Sullivan County Democrat
Callicoon, New York
April 10, 2012 Issue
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Democrat File Photos

A “melding” of the Livingston Manor (left) and Roscoe Central School districts will not be happening soon following a decision by the RCS Board of Education to decline to participate in a merger study.

Roscoe nixes district merger study

By Dan Hust
SULLIVAN COUNTY — There will be no study of merging the Livingston Manor and Roscoe school districts, at least for now.
A week after attending a forum on such a potential, the Roscoe school board decided not to pursue a full-fledged study, instead seeking out shared efficiencies with neighboring Manor on a case-by-case basis.
“There didn’t seem to be a lot of community support in Roscoe [for a merger],” explained Board President Gary Dahlman.
That sentiment was confirmed by a survey of the November 15 forum participants, according to Roscoe Superintendent John Evans, who said the 35-40 respondents from Roscoe were against merging by a 2-1 margin.
“There seems to be very few people in the middle,” Evans assessed. “... They’re either completely against it or for it, and on our side, it was more against.”
That’s left Manor officials disappointed and unsure of their next step.
“We can’t do a study without them,” Manor Superintendent Deborah Fox related. “Both Governor [Andrew] Cuomo and Commissioner of Education [John] King have been outspoken about the need for districts to explore mergers. A proactive approach would be beneficial in light of the challenges we face.”
She explained that the state would have paid for about 90 percent of the $40,000-$50,000 study, and the two districts would have split the remaining 10 percent.
But Dahlman thought Manor might have overestimated Roscoe’s interest, where a merger vote failed years ago.
“I think they just assumed on Roscoe’s part that we were ready,” Dahlman postulated. “... But we don’t feel we’ve gotten to that point.”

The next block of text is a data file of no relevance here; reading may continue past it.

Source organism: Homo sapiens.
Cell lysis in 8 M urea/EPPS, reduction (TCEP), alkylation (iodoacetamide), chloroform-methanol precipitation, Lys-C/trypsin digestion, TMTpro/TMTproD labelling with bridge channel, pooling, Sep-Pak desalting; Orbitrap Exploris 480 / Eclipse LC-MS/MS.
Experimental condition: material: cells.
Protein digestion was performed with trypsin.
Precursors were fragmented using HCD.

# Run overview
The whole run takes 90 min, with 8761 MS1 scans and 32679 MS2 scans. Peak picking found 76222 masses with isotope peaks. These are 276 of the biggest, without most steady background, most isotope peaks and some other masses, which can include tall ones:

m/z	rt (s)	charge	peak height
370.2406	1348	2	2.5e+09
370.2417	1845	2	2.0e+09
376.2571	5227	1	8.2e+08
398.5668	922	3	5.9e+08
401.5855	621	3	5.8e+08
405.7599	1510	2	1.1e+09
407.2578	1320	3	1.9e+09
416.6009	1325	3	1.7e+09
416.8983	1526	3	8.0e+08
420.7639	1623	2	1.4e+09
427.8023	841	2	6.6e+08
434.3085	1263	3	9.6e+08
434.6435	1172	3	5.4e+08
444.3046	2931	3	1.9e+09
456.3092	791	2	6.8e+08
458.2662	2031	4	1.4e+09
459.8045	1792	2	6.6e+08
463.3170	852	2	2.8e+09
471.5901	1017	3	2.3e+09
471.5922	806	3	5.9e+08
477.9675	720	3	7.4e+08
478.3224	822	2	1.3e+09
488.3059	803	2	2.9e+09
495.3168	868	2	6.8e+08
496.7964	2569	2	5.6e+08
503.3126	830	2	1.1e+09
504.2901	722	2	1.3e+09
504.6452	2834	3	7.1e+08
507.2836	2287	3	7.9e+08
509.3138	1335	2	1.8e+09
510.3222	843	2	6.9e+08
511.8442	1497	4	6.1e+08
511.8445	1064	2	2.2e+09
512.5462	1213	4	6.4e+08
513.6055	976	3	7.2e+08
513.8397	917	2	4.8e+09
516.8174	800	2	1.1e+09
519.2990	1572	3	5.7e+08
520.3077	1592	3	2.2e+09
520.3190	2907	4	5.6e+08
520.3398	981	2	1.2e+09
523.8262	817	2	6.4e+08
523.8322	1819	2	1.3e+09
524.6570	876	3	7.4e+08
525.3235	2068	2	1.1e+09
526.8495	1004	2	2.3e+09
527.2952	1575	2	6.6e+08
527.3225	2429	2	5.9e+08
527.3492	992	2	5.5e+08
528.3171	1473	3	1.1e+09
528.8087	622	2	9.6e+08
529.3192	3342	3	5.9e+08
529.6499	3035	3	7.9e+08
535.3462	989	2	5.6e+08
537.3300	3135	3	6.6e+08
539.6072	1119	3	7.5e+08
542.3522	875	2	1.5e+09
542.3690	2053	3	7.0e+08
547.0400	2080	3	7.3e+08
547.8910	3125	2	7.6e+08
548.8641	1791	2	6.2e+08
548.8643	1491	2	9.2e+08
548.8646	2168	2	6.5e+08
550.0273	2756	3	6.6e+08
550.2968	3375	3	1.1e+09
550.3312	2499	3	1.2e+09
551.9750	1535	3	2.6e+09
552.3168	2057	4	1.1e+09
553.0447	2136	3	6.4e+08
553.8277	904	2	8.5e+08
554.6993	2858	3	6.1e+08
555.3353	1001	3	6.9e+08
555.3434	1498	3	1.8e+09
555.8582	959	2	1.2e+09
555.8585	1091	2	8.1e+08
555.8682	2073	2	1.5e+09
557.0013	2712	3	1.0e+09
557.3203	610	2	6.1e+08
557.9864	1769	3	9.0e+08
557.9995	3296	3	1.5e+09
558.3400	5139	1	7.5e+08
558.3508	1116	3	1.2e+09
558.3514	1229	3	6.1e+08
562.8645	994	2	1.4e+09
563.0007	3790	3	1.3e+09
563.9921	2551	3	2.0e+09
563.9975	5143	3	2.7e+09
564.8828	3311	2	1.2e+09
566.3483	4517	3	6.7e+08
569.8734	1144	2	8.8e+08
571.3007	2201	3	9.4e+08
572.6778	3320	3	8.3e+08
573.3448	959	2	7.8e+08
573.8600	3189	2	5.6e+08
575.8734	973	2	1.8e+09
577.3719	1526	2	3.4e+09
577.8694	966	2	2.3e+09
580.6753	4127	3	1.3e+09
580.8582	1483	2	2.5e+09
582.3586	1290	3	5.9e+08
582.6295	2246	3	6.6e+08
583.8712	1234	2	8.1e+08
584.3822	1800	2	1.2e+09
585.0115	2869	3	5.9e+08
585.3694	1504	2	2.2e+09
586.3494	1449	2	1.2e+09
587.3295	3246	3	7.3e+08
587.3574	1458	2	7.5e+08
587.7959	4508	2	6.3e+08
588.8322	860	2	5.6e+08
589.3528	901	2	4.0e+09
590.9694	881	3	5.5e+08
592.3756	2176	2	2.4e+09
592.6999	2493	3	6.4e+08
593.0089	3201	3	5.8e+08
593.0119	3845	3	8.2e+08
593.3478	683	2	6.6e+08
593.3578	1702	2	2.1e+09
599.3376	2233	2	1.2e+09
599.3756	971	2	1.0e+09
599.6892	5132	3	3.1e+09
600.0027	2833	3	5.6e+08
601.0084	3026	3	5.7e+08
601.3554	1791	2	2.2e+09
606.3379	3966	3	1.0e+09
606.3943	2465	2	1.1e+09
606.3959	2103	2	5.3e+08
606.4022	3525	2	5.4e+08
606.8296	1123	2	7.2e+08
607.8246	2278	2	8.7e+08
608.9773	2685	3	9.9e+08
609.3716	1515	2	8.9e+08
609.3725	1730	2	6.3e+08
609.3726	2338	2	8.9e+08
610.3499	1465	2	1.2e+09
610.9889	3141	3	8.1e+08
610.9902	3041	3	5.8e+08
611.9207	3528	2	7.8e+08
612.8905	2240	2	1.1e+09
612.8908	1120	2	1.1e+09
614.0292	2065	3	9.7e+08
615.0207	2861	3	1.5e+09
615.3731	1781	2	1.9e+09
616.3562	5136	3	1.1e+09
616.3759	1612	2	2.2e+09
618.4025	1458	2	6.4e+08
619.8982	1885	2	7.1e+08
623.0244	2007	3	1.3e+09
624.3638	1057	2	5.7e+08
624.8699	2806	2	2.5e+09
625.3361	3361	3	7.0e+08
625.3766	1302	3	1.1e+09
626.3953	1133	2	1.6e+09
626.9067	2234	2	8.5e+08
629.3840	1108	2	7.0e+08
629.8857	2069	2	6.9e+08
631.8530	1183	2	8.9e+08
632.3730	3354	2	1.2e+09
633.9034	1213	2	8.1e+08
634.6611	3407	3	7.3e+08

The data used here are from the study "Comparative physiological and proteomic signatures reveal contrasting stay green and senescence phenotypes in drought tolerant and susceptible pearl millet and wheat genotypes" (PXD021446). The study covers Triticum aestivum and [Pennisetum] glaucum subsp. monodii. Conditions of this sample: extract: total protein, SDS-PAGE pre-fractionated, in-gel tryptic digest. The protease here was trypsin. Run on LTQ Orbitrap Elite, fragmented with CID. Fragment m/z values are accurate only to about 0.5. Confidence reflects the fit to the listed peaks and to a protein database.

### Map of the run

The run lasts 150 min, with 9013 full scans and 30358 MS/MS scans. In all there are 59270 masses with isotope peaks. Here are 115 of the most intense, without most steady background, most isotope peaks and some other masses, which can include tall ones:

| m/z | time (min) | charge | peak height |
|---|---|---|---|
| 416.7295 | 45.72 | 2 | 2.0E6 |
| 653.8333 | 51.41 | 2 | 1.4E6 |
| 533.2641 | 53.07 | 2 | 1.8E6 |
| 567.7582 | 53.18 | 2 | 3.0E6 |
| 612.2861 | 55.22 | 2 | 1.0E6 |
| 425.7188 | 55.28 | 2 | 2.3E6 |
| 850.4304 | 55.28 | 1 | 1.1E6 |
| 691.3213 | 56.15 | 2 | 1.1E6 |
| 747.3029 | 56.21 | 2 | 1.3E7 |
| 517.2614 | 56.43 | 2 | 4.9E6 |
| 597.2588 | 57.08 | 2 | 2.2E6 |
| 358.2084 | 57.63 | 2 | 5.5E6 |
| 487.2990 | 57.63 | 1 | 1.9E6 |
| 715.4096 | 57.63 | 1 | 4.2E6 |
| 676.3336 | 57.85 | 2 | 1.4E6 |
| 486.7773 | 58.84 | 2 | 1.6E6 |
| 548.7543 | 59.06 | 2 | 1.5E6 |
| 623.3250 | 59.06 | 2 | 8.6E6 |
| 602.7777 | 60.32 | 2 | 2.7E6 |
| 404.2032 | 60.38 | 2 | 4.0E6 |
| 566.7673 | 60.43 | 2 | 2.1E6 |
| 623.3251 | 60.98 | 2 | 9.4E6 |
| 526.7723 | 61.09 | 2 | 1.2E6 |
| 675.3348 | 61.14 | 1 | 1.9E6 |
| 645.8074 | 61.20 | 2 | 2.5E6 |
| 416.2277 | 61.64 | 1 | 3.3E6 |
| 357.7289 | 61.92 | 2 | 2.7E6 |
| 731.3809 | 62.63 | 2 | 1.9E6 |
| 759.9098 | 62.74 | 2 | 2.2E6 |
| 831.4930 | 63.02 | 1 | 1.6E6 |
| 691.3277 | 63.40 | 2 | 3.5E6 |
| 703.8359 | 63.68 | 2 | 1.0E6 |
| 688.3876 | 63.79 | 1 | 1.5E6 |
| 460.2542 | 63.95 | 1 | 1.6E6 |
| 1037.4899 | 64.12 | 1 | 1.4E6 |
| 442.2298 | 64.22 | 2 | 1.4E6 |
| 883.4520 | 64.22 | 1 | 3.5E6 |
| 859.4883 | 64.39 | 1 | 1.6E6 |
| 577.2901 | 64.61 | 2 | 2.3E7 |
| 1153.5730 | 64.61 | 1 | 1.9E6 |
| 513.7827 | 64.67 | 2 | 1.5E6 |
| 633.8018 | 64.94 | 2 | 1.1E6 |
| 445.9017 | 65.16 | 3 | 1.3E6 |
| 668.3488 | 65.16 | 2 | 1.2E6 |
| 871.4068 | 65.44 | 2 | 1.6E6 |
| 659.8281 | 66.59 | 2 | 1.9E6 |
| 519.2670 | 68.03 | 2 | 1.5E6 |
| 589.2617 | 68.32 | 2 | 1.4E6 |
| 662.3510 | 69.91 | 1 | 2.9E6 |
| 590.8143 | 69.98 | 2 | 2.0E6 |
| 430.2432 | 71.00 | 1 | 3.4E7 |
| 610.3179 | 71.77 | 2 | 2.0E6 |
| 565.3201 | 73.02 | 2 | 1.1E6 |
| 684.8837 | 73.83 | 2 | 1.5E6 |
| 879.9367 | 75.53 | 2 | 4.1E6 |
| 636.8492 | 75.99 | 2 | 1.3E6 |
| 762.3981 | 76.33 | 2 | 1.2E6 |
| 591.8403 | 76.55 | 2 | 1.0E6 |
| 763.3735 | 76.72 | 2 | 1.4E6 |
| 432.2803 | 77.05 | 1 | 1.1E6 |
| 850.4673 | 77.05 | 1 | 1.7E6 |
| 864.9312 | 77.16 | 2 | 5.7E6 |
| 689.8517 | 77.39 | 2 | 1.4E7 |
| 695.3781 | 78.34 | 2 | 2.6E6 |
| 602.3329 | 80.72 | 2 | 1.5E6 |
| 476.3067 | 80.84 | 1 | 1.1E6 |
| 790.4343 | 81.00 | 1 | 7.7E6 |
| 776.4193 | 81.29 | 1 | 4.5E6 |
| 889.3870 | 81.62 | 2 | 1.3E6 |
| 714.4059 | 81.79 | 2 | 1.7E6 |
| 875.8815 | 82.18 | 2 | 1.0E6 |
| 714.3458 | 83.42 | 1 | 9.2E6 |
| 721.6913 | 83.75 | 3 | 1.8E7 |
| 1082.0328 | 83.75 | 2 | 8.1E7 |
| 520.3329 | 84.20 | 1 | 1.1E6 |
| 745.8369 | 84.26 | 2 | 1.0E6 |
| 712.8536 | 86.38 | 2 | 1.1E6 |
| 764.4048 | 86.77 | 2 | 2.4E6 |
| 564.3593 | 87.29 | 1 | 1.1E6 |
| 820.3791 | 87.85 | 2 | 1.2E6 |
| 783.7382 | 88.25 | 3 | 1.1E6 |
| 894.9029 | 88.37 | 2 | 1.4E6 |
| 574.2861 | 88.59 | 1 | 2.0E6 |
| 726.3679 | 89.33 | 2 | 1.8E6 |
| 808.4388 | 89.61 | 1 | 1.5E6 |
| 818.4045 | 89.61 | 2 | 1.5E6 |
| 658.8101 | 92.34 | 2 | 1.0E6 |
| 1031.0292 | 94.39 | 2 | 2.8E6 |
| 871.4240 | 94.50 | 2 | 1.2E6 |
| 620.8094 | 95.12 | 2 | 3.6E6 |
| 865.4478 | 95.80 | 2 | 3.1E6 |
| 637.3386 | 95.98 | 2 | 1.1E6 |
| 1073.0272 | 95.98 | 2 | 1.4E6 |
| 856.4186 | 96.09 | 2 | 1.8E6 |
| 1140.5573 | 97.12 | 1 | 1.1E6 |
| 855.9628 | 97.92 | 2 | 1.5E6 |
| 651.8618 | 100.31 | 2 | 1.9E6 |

Roscoe and Manor are already sharing their football, soccer, baseball and softball teams (though due to issues over coaches’ contracts, they temporarily “de-merged” their winter sports teams), along with related personnel and transportation.
And Dahlman said his board is interested in discussing more sharing, like a single bus to BOCES in Liberty and jointly offering Advanced Placement courses.
“We would definitely like to share more,” he affirmed.
But not via a full merger.
“For Roscoe, it’s not just about saving money,” he stated. “We really want to provide more for our kids.”
“Because Roscoe is the smaller district,” added Supt. Evans, “the educational benefit doesn’t seem to be as great as everyone had hoped it would be.”
He acknowledged the sensitive nature of the merger idea in the community, too.
“There’s a big fear of losing their school,” Evans explained. “Some of the very controversial aspects of the Sullivan West merger are fresh in everyone’s minds.”
But he agreed with Dahlman that Roscoe intends to talk with Manor anytime either district has a vacancy or a retirement, seeing where staff and resources can be shared.
Manor School Board President Daniel Smith is eager to continue conversing and has sent a letter to the Roscoe board asking it to reconsider.
“The Livingston Manor Board remains very much in favor of exploring how a merger with Roscoe could enhance educational and extracurricular opportunities for students, along with how it could ease the tax burden on the communities,” he remarked.
Even if that doesn’t include a full merger.
“I believe we’d be open to anything that would improve our kids’ education and the bottom line at the same time,” he affirmed. “... ‘Business as usual’ can’t continue as far as we run our schools.”
In the meantime, Manor may explore other options, with Fox planning to make a report to the board at its December 21 meeting.
“Livingston Manor’s enrollment has declined 28 percent over the past 10 years, and there is a strong possibility the trend will continue well into the future,” she remarked.
Fox holds out hope that Roscoe will change its mind, noting that state aid incentives are larger for mergers than piecemeal efforts.
“We have a responsibility to develop a long-term plan that ensures the district remains educationally strong and fiscally sound,” she said. “It makes sense to take advantage of the reorganization grants available for merger studies so the boards and communities can make informed decisions.”
Evans indicated Roscoe may get to that point sooner rather than later.
“Within the next year or two,” he predicted, “I would expect to see these discussions happening again.”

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